ok, so here's a quick way to get a new deal.
reduce the max salaries of the top 5 players on each team.
a reduction of 15% would yield $7mm savings per team.
the los angeles lakers savings would be highest at about $10.7 mm; the twolves a low of about $3.4mm
that's $210 mm in league savings from my computations of all 30 teams.
typically, at least 3 of these 5 salaries are way too high anyway.
take a look at any team; it works.
(NOTE: i love, and say thanks to, the hoopsworld.com data base.)
in addition, route $45mm back to the top 30 players, as follows:
$3mm per player voted all-nba top team; $2mm for 2nd team; $1mm for 3rd team.
in addition, give $1mm to any player on the all star team (expanded to 30 players) not represented in the top 15 players.
that will make up some to most for the real top players giving up 15% of their max salary.
net, net, we have a $165mm league savings;
this changes the salary structure a bit TOWARDS reward for performance;
makes the league 1/2 whole against the notional $300mm operating loss;
more importantly, each side accepts half the burden, so everyone feels some pain.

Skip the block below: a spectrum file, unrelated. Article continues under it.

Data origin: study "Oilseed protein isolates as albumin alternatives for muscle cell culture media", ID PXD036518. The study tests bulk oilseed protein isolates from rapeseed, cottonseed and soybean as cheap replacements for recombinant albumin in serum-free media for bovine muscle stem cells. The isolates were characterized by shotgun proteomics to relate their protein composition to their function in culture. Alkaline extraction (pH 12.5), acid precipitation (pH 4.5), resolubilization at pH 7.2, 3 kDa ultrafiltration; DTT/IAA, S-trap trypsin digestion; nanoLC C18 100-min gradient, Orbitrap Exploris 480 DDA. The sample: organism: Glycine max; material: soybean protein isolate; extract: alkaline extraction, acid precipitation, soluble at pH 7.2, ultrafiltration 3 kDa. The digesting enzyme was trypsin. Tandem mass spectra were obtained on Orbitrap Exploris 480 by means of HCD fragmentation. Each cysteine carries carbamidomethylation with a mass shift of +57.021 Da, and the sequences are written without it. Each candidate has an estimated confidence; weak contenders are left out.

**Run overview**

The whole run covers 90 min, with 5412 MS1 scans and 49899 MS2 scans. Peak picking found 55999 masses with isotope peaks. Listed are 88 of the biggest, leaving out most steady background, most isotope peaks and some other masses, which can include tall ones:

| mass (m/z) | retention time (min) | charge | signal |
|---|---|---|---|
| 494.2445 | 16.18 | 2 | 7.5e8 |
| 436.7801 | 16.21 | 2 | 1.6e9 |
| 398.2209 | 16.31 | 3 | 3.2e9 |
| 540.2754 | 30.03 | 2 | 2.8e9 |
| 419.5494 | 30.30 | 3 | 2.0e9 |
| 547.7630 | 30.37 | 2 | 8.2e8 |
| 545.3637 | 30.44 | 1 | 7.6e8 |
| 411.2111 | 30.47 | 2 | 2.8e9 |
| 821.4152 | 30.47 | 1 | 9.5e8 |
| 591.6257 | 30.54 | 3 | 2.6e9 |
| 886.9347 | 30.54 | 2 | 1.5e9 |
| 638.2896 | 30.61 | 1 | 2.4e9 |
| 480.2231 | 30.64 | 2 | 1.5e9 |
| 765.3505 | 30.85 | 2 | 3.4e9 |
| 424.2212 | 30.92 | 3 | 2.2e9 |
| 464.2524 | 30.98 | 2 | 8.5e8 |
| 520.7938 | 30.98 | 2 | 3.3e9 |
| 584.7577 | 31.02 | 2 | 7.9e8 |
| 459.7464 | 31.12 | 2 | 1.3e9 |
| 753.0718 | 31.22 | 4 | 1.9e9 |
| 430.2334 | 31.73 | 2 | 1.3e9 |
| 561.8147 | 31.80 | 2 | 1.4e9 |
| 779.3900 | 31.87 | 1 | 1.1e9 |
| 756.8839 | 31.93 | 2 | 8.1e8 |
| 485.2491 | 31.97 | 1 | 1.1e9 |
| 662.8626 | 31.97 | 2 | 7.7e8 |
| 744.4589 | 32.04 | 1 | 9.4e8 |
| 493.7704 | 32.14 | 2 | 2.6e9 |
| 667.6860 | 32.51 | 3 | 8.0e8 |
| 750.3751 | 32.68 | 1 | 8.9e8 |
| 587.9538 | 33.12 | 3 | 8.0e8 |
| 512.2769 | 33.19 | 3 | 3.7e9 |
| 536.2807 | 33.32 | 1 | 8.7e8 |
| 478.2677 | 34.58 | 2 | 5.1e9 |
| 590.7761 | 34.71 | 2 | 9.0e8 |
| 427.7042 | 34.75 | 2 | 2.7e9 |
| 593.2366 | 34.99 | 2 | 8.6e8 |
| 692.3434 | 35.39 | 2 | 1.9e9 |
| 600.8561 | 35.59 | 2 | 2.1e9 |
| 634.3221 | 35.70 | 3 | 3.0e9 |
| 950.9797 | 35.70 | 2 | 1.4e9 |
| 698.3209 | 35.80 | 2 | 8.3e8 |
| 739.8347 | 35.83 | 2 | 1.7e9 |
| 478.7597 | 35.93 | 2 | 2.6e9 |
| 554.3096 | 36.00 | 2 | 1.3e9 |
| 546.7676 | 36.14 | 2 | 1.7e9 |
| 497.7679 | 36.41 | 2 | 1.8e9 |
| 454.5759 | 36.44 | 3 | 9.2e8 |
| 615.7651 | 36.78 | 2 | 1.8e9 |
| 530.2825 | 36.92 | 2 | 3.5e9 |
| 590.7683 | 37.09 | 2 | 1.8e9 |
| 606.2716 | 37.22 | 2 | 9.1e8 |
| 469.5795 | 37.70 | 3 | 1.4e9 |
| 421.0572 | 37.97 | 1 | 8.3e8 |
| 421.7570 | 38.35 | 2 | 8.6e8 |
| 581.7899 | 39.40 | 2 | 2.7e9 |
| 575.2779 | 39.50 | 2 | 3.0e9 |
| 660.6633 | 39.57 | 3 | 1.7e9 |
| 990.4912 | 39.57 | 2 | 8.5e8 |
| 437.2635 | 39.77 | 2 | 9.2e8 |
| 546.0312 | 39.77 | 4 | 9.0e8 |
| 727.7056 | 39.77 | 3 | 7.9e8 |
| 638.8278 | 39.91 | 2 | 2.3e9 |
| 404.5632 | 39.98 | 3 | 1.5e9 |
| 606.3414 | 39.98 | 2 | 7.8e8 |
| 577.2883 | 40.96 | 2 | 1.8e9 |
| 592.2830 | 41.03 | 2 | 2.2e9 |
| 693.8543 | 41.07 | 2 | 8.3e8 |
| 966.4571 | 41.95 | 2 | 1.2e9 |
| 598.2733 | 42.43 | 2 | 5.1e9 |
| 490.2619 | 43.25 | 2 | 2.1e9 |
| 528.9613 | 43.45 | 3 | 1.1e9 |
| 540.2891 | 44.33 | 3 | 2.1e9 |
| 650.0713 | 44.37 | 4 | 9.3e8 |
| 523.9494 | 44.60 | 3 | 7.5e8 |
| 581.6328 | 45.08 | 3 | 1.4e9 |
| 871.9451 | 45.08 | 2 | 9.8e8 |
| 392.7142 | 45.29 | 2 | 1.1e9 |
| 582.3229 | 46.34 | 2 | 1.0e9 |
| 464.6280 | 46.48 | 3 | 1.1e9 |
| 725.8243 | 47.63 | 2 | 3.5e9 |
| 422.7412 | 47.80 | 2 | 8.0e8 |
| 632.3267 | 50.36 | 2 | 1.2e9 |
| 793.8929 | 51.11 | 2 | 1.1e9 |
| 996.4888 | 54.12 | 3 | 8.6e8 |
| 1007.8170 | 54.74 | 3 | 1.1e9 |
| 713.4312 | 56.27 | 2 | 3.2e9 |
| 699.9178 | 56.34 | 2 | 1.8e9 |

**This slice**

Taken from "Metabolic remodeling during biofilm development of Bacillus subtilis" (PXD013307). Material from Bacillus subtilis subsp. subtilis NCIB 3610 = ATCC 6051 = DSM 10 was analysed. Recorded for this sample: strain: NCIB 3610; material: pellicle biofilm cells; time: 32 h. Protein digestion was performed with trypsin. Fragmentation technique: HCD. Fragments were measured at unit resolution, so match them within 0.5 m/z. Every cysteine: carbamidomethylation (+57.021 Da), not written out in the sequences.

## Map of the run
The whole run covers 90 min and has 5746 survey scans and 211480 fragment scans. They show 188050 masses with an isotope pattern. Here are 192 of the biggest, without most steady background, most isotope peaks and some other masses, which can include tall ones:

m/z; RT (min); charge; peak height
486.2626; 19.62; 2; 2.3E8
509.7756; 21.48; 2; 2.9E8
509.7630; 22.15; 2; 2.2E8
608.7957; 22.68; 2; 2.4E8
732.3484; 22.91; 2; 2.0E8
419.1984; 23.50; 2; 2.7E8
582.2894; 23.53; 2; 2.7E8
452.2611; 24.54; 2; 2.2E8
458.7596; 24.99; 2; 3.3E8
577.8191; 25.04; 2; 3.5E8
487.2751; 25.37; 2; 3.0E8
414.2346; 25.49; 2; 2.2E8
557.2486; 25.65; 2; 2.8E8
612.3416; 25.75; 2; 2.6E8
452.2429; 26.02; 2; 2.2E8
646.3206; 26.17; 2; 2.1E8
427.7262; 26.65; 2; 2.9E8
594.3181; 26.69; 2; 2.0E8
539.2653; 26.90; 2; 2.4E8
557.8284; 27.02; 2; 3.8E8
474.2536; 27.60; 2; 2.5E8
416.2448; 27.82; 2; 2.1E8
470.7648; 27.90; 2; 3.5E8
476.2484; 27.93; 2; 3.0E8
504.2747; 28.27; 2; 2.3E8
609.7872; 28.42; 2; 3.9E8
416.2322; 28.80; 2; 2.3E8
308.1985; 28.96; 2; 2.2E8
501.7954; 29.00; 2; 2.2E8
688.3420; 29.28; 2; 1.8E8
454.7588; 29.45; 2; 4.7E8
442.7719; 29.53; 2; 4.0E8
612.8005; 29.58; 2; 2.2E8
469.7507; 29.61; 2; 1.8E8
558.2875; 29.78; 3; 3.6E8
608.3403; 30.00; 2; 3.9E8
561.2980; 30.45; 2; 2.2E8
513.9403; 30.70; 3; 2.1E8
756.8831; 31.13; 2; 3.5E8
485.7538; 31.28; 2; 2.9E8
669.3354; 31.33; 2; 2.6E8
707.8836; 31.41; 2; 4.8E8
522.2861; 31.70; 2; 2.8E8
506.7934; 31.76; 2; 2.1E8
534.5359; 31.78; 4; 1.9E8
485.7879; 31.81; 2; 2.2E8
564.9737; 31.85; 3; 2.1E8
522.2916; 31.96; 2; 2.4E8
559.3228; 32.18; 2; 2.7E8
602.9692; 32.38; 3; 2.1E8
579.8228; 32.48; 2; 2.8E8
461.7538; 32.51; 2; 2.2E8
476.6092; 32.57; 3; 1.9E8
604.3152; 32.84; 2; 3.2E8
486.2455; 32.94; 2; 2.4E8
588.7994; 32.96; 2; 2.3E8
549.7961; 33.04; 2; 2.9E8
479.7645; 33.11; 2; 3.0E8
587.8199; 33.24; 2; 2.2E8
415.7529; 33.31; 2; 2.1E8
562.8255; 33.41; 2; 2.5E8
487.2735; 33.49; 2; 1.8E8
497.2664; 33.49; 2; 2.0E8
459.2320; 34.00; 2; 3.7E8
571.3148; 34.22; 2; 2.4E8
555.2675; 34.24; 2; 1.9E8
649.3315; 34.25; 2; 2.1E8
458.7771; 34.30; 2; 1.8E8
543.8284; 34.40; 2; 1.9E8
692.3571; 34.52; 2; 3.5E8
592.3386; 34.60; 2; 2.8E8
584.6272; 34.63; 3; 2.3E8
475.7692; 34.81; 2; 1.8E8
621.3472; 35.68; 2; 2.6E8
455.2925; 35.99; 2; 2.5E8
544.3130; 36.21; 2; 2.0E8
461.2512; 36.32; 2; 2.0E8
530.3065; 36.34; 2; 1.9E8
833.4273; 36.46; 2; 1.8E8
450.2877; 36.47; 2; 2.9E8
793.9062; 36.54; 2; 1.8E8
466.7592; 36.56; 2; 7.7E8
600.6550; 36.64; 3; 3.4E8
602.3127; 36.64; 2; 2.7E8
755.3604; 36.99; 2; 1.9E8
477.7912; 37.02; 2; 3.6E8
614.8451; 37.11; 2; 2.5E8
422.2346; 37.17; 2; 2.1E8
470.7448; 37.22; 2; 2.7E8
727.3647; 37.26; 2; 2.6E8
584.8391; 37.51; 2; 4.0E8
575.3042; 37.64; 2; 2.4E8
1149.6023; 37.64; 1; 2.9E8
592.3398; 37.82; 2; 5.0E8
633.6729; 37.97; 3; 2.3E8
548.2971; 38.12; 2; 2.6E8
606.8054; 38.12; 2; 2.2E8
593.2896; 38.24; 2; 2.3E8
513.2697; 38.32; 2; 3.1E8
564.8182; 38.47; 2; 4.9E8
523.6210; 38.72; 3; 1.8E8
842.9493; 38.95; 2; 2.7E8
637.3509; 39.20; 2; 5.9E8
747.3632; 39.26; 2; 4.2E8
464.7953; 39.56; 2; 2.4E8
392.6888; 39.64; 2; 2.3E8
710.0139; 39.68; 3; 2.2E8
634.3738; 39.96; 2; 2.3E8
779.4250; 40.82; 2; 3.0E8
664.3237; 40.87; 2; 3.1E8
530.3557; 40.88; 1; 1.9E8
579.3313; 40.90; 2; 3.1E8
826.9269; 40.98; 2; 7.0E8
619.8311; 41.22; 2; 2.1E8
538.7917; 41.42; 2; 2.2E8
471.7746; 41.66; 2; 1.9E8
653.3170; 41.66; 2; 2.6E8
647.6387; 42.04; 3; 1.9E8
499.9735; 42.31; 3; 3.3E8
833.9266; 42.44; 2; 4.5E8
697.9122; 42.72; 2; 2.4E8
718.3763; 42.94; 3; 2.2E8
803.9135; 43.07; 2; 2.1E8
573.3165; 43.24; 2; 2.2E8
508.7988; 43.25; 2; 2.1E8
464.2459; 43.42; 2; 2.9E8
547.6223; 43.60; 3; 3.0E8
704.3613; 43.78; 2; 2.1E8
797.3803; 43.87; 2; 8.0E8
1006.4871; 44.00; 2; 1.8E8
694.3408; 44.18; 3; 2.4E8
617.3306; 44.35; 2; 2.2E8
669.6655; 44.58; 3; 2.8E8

also eliminates dumb owners paying too much for fringe players or 2 year wonders.
plus, the 100 or so players that lose salary and don't make any of it back can't out vote the rest of the union.
of course there would be subtleties and more negotiations.
tweaking formulas and star payout rewards;
figuring going f/w contract levels based on the adjusted salaries after the 15% reductions;
ensuring younger players that future contracts will be lower but FAIR;
annual adjustments to the formula based on future league revenue levels.
i'm sure a bunch of other items as well such as rookie scale.
and i'm sure there are a bunch of complications beyond this.
And yes this would be rolled back to current salaries.
but this gets to the core of the problem assuming the league #'s are correct.
and simplifies the solution without contentious cap issues and revenue sharing.
and this simple blueprint works!